Sunday, 14 April 2024
Sunday, 14 April 2024

Key changes at top of Spinal Research charity

LEADING UK charity Spinal Research has made key top-level changes as groundbreaking research and treatments bring its vision of curing paralysis closer.

The charity, which funds UK and international research into function-restoring treatments for paralysis following a spinal cord injury, has created a new senior role of Chief Vision Officer.

The move reflects the growing number of promising developments in the field of spinal cord repair and restoration that need support and translation.

The Chief Vision Officer will have responsibility for ensuring the most promising research and developments are being invested in and that the charity continues to foster collaboration and cooperation with its international partners and the research community.

This major role will be taken by current Spinal Research Chief Executive Harvey Sihota, who as a T12 paraplegic himself is passionate about the charity’s vision of curing paralysis. He will work closely with Louisa McGinn, the previous Director of Fundraising, who has been appointed Spinal Research Chief Executive.

Harvey said:

“Spinal Research has always believed that international collaboration and partnerships are key in pursuing our vision – to cure paralysis.

“As the R&D landscape becomes more complex and interconnected, we must create a collaborative ecosystem that will bring together charities, academia, healthcare and industry to deliver meaningful treatments and technologies as quickly as possible.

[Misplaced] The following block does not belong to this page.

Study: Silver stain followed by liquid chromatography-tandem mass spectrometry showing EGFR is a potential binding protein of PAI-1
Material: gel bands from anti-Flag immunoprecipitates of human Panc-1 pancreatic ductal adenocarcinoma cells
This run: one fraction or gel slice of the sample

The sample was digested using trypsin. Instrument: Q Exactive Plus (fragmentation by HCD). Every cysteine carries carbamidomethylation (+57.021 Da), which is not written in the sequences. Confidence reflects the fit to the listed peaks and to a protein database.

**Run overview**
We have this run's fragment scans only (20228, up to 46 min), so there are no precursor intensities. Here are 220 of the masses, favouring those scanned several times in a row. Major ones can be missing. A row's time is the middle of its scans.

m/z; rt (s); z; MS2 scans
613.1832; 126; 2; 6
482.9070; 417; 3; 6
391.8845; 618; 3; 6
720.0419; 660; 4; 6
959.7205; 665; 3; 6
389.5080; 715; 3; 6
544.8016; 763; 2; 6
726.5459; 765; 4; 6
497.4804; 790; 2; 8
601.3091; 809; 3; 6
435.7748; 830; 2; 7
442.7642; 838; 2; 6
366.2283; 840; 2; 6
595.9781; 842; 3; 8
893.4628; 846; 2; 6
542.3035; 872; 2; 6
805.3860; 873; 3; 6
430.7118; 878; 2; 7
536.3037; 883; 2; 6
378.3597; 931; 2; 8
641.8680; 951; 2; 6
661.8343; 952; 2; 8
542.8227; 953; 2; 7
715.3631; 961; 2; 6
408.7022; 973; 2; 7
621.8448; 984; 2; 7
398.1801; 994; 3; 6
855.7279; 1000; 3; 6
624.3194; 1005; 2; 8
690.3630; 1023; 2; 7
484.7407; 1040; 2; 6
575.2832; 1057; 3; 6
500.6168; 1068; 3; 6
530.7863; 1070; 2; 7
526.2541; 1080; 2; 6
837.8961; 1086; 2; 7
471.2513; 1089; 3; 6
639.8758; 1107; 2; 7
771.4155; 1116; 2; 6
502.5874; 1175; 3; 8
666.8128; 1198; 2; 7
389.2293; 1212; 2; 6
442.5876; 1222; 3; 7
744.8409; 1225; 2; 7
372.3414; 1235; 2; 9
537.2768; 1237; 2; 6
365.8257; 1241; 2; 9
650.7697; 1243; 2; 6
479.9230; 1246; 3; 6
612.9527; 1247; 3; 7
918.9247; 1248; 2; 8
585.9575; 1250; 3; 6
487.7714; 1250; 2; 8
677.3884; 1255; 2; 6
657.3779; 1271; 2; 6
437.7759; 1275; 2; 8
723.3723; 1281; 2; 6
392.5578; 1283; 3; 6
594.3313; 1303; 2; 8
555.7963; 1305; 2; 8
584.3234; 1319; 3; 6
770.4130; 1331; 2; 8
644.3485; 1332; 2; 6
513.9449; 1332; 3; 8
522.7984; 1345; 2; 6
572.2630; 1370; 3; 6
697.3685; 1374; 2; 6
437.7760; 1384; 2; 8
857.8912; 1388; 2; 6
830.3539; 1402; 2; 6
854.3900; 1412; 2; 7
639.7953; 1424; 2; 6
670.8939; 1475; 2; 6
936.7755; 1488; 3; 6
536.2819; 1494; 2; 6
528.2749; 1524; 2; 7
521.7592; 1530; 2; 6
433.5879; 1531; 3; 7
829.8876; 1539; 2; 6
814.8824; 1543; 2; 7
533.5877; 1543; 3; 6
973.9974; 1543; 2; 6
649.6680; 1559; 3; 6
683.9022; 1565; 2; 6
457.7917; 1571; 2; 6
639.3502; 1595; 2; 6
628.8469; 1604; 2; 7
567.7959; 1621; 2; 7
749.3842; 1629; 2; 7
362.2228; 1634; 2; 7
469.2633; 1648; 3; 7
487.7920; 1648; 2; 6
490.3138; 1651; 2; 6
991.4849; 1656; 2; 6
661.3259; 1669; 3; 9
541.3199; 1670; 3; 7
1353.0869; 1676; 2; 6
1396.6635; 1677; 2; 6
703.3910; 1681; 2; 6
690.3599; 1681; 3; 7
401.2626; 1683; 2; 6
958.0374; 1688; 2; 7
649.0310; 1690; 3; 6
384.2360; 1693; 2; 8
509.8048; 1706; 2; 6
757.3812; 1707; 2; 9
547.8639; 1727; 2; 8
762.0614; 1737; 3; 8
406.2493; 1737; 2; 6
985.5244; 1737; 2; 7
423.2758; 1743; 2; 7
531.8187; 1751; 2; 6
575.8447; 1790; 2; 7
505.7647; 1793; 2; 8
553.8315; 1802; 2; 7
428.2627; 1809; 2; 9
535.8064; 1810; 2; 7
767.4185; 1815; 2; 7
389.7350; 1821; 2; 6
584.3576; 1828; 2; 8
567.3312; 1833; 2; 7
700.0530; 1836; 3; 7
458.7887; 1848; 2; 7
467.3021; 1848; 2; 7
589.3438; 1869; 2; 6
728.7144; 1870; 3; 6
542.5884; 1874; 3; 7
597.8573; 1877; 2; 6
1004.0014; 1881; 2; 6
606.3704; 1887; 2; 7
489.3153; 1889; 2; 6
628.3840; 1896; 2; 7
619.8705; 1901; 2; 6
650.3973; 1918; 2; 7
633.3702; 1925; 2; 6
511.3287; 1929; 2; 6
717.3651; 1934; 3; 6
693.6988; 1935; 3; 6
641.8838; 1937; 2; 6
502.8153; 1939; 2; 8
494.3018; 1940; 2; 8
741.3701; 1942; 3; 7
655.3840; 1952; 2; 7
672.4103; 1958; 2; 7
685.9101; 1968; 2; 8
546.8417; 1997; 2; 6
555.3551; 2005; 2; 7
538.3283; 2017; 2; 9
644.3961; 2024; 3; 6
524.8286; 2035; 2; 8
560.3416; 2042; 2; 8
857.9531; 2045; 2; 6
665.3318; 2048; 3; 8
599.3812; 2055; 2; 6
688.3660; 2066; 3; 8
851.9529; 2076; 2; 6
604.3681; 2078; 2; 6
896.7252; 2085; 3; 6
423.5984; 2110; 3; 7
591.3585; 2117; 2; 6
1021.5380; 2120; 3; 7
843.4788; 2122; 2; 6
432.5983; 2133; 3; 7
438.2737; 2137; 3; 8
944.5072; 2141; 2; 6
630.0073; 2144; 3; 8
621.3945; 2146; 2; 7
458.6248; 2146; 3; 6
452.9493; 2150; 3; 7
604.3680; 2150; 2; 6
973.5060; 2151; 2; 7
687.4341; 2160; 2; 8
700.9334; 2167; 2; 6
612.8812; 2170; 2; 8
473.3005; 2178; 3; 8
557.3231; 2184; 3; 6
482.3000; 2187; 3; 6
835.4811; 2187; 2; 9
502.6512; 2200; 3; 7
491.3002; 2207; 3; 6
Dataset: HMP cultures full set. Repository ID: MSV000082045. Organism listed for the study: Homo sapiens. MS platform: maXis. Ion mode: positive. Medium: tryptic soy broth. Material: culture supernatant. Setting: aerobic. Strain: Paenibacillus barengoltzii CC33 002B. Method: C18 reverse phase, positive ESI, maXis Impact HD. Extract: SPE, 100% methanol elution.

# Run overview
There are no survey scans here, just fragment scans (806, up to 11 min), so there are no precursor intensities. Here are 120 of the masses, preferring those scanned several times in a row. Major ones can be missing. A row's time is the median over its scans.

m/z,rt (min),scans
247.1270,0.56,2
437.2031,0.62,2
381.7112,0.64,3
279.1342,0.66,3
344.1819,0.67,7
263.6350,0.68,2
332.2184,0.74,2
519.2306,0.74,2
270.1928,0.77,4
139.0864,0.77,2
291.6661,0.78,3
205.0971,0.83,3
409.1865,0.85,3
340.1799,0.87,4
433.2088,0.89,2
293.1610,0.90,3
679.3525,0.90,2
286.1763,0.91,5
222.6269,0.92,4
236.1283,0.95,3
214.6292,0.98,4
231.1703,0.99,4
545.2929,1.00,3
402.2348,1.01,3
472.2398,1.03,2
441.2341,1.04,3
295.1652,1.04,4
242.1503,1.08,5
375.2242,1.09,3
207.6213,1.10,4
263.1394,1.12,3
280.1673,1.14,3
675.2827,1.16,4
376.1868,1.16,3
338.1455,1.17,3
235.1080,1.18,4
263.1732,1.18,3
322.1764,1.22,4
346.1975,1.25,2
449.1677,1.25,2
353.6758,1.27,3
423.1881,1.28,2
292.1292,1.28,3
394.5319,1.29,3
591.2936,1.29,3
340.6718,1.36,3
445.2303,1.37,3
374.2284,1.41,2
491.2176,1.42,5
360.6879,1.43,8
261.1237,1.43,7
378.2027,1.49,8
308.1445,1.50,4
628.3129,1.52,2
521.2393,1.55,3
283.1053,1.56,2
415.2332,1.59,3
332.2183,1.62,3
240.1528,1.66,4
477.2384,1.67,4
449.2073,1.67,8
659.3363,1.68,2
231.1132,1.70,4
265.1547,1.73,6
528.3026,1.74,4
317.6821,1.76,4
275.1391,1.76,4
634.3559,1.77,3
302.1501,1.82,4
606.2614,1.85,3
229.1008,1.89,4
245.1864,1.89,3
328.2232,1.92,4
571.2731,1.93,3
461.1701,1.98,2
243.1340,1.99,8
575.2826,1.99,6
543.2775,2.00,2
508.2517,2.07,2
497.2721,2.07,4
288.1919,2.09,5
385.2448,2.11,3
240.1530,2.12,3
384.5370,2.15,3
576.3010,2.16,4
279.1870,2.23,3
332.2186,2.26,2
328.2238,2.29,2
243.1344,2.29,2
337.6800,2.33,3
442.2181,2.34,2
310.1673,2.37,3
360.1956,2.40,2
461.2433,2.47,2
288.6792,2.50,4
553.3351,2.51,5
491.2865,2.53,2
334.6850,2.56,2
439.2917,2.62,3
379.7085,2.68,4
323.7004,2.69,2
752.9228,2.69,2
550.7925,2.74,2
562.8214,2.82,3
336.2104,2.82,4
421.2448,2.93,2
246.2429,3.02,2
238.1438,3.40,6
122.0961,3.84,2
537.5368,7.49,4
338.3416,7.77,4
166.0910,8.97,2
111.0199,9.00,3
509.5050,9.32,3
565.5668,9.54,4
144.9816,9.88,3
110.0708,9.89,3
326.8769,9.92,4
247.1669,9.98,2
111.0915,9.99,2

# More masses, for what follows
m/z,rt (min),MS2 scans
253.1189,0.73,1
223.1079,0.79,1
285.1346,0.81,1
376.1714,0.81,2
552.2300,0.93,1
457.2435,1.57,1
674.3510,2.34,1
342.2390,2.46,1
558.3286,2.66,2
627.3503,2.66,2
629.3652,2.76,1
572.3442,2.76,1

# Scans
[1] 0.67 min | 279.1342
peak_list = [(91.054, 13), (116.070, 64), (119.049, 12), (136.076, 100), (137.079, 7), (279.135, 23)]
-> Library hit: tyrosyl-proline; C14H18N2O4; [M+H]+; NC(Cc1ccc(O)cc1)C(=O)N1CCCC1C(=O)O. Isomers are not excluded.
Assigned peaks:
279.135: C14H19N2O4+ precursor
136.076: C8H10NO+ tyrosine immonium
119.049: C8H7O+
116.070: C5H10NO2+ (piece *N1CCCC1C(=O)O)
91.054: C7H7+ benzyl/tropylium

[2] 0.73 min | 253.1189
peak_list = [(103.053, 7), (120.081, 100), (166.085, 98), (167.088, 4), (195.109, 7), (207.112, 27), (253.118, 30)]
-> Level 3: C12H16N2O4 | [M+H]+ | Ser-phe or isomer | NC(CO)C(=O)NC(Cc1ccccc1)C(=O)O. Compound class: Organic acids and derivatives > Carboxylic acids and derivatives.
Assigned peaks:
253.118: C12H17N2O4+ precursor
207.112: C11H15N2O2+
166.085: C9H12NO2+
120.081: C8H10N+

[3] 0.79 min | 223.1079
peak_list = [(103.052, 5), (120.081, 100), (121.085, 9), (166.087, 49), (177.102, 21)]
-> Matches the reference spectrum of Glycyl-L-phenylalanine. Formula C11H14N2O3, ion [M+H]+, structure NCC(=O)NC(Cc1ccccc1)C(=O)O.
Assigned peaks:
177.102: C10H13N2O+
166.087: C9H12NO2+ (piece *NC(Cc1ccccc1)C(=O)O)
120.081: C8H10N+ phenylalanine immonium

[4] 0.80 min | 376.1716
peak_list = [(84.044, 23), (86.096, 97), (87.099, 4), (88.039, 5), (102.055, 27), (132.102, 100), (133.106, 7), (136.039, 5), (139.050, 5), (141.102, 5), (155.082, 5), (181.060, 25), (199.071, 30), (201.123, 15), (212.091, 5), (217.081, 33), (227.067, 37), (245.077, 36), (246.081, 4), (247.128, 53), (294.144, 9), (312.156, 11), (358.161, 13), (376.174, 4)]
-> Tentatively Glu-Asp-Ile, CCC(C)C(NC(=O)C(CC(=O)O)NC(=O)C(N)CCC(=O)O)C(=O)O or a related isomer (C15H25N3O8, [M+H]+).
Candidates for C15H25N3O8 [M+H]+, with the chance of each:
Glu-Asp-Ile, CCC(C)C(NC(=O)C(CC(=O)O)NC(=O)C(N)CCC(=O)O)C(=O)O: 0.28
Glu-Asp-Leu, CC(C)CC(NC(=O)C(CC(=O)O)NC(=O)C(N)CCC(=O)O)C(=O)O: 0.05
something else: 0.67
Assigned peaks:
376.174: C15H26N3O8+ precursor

“I’m honoured to assume the role of Chief Vision Officer, working alongside Louisa, our board and international partners to develop and drive strategic initiatives that align with our vision.”

Louisa McGinn has extensive charity sector experience with 15 years working with charities including Comic Relief, Cancer Research UK and Save The Children, before joining Spinal Research in 2022.

As Chief Executive, she is tasked with running the organisation and using her expertise to drive forward fundraising to translate therapies from the research lab into the hands of the paralysed.

She said:

“I’m absolutely thrilled to take on the role of CEO for Spinal Research. We’re at such an exciting point within the organisation and the research field, and every day is a new opportunity to make strides in our vision to cure paralysis.

“The science is moving forward, and alongside our incredible supporters, we’re committed to raising the money that’s needed to ensure the power of research transforms the lives of people with a spinal cord injury.”

Every four hours someone in the UK is paralysed after a spinal cord injury with around 60,000 people living daily with the devastating consequences. This includes the loss of bladder, bowel and sexual functions which have a huge impact on quality of life, health and dignity.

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